The Sidaway Avenue Footbridge is located over Kingsbury Run on Sidaway Avenue in Cleveland, Ohio. Now abandoned, the crossing connected the Jackaow and Garden Valley neighborhoods.
The land surrounding Kingsbury Run had been purchased by real estate investors M.J. and O.P. Van Sweringen for use by a then-proposed rapid transit from downtown Cleveland to their new residential development of Shaker Heights on the city’s east side.1 A footbridge was constructed over Kingsbury Run but on November 23, 1926, the city of Cleveland sold the Sidaway brook lands” to the New York, Chicago & St. Louis Railroad (Nickel Plate) Company. The Nickel Plate was granted a permanent easement under the old footbridge at Sidaway Avenue for its tracks.
In 1929, the Nickel Plate planned to construct railroad shops in the Kingsbury Run valley.1 The existing footbridge was in poor condition and the railroad proposed to erect a new suspension bridge for pedestrians so that no piers would interfere with the railroad. Upon completion, the bridge would be turned over to the city.
An ordinance, passed by the city on September 23, 1929, released its claim to the land underneath the Sidaway Avenue Footbridge in return for the Nickel Plate’s promise to construct the suspension bridge.1 The railroad hired Wilbur, Watson and Associates of Cleveland to design the new bridge. Construction began shortly after, with steel fabricated by U.S. Steel’s at John A. Roebling Sons’ Trenton Wire Rope Works. “Kromik Metal Primer” paint used on the bridge was sourced from the local Sherwin-Williams plant.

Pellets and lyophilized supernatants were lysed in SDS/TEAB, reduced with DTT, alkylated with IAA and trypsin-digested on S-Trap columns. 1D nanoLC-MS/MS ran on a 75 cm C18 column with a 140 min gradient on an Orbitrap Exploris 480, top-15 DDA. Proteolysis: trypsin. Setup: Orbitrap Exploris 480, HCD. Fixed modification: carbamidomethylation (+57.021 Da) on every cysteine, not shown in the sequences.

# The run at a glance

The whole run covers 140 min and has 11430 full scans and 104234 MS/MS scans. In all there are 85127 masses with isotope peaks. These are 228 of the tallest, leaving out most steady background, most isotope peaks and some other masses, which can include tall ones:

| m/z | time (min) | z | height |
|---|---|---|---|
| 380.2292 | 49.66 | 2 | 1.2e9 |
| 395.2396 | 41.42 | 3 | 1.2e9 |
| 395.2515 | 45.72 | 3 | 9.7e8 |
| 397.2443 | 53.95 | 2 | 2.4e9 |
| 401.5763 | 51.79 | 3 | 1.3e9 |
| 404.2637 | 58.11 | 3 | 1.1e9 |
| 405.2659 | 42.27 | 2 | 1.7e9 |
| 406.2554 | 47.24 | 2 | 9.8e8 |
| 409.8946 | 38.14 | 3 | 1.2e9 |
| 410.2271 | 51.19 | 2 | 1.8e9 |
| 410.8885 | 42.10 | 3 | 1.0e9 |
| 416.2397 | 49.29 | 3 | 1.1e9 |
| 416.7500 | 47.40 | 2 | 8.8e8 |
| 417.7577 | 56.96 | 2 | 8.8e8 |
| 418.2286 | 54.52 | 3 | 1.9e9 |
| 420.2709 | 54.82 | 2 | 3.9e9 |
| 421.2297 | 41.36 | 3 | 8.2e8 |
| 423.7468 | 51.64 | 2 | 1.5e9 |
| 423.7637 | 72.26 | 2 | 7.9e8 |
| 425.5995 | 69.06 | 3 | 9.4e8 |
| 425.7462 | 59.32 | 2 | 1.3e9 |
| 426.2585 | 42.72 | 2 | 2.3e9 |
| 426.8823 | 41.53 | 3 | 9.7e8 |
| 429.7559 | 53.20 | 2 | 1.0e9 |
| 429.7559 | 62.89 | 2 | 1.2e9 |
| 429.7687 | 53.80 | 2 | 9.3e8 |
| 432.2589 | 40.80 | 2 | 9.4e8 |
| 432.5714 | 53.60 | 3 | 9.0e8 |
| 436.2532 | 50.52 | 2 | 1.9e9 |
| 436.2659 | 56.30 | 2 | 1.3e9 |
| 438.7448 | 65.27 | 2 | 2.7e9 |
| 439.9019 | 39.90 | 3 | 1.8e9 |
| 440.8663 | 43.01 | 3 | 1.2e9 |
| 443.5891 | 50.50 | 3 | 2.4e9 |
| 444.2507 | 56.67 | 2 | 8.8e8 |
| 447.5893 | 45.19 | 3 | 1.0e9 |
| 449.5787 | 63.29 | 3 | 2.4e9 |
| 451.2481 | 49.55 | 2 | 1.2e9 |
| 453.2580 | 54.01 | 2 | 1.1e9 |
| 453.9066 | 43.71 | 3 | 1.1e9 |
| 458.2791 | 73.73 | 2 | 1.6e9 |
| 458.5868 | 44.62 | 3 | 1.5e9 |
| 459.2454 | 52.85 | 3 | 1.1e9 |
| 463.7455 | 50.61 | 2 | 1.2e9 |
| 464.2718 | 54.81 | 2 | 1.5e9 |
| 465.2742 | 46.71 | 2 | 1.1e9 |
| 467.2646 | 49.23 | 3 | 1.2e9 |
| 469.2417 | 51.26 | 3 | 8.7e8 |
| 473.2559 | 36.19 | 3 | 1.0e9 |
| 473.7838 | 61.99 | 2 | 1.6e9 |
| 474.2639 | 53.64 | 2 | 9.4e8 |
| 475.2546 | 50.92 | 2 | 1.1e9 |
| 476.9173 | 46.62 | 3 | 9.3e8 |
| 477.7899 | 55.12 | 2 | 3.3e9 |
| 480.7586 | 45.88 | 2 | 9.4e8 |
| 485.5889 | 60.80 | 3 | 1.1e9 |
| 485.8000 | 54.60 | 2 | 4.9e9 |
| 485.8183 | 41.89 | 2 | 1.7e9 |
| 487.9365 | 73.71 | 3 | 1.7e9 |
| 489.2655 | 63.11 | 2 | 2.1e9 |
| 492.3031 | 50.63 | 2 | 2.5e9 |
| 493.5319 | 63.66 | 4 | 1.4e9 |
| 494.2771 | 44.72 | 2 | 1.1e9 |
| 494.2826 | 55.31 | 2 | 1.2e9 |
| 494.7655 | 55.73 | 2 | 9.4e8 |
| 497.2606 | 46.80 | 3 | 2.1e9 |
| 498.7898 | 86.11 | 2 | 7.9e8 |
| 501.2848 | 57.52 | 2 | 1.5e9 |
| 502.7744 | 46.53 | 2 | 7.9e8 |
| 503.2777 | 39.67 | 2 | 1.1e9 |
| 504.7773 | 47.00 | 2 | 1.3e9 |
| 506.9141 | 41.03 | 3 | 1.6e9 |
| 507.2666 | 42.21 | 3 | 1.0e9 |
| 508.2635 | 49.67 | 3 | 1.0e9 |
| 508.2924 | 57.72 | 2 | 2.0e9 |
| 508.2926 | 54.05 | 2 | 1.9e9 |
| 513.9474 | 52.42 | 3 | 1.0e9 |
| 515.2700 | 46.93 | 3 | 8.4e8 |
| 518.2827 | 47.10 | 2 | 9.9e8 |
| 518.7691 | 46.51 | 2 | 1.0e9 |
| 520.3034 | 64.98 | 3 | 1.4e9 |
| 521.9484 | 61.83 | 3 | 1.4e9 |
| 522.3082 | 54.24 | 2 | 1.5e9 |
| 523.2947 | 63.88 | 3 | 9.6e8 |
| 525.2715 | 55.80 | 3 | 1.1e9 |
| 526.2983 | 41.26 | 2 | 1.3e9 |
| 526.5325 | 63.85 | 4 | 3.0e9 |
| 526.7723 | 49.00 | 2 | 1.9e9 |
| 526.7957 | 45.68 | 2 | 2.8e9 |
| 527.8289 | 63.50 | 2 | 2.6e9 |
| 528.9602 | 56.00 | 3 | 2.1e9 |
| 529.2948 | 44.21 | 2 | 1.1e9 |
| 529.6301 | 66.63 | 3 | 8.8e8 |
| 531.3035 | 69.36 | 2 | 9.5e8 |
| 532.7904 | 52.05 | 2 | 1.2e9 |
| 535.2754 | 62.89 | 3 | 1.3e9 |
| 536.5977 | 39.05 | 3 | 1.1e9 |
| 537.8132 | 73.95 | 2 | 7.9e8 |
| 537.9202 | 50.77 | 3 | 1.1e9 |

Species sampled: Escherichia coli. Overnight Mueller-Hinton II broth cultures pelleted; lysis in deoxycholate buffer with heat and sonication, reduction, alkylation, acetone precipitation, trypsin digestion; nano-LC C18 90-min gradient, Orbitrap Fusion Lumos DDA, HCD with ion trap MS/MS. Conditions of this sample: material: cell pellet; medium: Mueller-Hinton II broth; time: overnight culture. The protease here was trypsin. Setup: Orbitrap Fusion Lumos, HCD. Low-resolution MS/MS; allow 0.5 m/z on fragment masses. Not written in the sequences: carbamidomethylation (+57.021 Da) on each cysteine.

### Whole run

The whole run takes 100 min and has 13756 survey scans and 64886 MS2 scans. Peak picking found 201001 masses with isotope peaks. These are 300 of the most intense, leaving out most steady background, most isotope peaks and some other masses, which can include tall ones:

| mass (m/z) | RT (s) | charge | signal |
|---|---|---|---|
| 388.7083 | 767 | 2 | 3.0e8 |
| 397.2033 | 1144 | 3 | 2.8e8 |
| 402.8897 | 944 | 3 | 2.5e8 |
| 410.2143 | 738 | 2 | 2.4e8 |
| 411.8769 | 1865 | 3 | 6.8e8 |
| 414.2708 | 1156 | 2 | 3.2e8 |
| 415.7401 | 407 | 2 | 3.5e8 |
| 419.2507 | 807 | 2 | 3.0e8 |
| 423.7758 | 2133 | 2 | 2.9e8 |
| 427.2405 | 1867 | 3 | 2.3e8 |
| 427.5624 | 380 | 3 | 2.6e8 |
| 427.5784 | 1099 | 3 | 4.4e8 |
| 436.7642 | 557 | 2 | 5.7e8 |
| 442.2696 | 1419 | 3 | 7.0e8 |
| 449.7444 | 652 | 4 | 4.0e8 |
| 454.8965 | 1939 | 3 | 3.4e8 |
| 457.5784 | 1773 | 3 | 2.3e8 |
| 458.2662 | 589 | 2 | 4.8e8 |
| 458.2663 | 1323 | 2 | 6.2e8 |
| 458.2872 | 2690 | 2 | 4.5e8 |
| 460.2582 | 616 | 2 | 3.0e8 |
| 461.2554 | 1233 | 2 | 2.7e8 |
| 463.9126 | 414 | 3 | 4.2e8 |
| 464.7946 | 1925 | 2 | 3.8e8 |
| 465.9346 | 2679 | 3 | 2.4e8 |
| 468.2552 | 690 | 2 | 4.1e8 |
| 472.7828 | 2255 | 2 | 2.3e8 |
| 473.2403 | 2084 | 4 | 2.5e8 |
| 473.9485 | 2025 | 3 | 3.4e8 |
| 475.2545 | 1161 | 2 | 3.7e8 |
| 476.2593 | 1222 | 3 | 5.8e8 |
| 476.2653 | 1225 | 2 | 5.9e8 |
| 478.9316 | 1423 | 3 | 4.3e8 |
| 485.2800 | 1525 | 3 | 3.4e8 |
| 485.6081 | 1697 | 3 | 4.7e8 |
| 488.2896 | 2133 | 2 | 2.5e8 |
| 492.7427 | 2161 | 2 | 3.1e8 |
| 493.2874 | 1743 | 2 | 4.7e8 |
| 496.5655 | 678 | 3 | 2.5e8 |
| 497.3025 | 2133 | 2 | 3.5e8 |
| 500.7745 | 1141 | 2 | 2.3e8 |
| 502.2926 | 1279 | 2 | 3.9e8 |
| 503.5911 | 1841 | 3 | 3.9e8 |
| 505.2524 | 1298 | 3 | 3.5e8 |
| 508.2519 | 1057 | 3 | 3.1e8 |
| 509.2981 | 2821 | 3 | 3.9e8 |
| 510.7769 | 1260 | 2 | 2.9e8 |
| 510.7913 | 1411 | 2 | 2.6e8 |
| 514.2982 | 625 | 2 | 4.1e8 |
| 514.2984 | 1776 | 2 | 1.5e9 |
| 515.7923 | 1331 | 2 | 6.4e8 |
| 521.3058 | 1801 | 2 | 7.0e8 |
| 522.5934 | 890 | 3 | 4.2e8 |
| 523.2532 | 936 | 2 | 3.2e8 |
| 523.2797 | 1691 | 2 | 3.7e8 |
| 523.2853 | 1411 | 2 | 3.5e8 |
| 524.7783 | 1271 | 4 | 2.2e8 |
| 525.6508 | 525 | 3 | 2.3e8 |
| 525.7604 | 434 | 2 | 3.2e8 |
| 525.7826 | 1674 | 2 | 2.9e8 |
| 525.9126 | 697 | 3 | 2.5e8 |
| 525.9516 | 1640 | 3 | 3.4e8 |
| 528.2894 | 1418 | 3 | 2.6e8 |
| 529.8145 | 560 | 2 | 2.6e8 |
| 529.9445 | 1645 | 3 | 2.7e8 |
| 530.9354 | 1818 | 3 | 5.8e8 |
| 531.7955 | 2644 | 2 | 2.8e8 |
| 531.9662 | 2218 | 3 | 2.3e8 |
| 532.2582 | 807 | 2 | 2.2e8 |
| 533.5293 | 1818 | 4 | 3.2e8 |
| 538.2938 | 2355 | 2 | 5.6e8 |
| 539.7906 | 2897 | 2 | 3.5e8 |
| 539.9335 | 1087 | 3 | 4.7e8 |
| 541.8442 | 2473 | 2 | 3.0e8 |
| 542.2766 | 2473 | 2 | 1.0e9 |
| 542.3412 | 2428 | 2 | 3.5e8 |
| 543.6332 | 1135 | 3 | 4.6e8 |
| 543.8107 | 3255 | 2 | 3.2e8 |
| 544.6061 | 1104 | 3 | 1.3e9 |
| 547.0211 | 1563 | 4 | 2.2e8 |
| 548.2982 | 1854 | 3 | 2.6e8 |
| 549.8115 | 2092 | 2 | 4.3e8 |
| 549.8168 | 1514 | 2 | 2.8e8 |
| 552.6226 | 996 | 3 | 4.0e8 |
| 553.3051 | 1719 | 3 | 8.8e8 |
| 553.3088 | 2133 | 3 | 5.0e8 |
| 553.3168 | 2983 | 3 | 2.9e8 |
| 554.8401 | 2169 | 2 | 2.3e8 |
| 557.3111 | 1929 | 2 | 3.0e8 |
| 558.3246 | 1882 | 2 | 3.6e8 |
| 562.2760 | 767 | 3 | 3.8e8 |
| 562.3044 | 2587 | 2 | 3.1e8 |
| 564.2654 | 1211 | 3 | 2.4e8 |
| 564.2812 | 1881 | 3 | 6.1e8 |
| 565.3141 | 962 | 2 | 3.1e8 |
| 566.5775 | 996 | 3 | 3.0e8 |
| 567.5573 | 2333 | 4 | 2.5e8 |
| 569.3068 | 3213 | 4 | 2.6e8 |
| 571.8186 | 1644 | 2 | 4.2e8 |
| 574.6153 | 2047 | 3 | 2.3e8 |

Completed in 1930, the new 680-feet Sidaway Avenue Footbridge consisted of a 400-feet main span and two 140 feet approach spans.1 It boasted two 105.6-feet towers and a stiffening Warren truss with a wind cable.
The suspension footbridge allowed Polish immigrants who had settled in the Jackowo neighborhood on the south side of the valley to reach bus lines heading downtown along Kinsman Avenue in Garden Valley on the north side of the bridge.1 It also allowed children living in Garden Valley to attend Tod Elementary in Jackowo.
By the 1960’s, the Sidaway Avenue Footbridge connected two vastly different neighborhoods. Jackaow was still a Polish neighborhood while Garden Valley had become mostly black.1 During the Hough riots of 1966, arsonists set fire to the bridge deck. The Sidaway Avenue Footbridge was never rebuilt.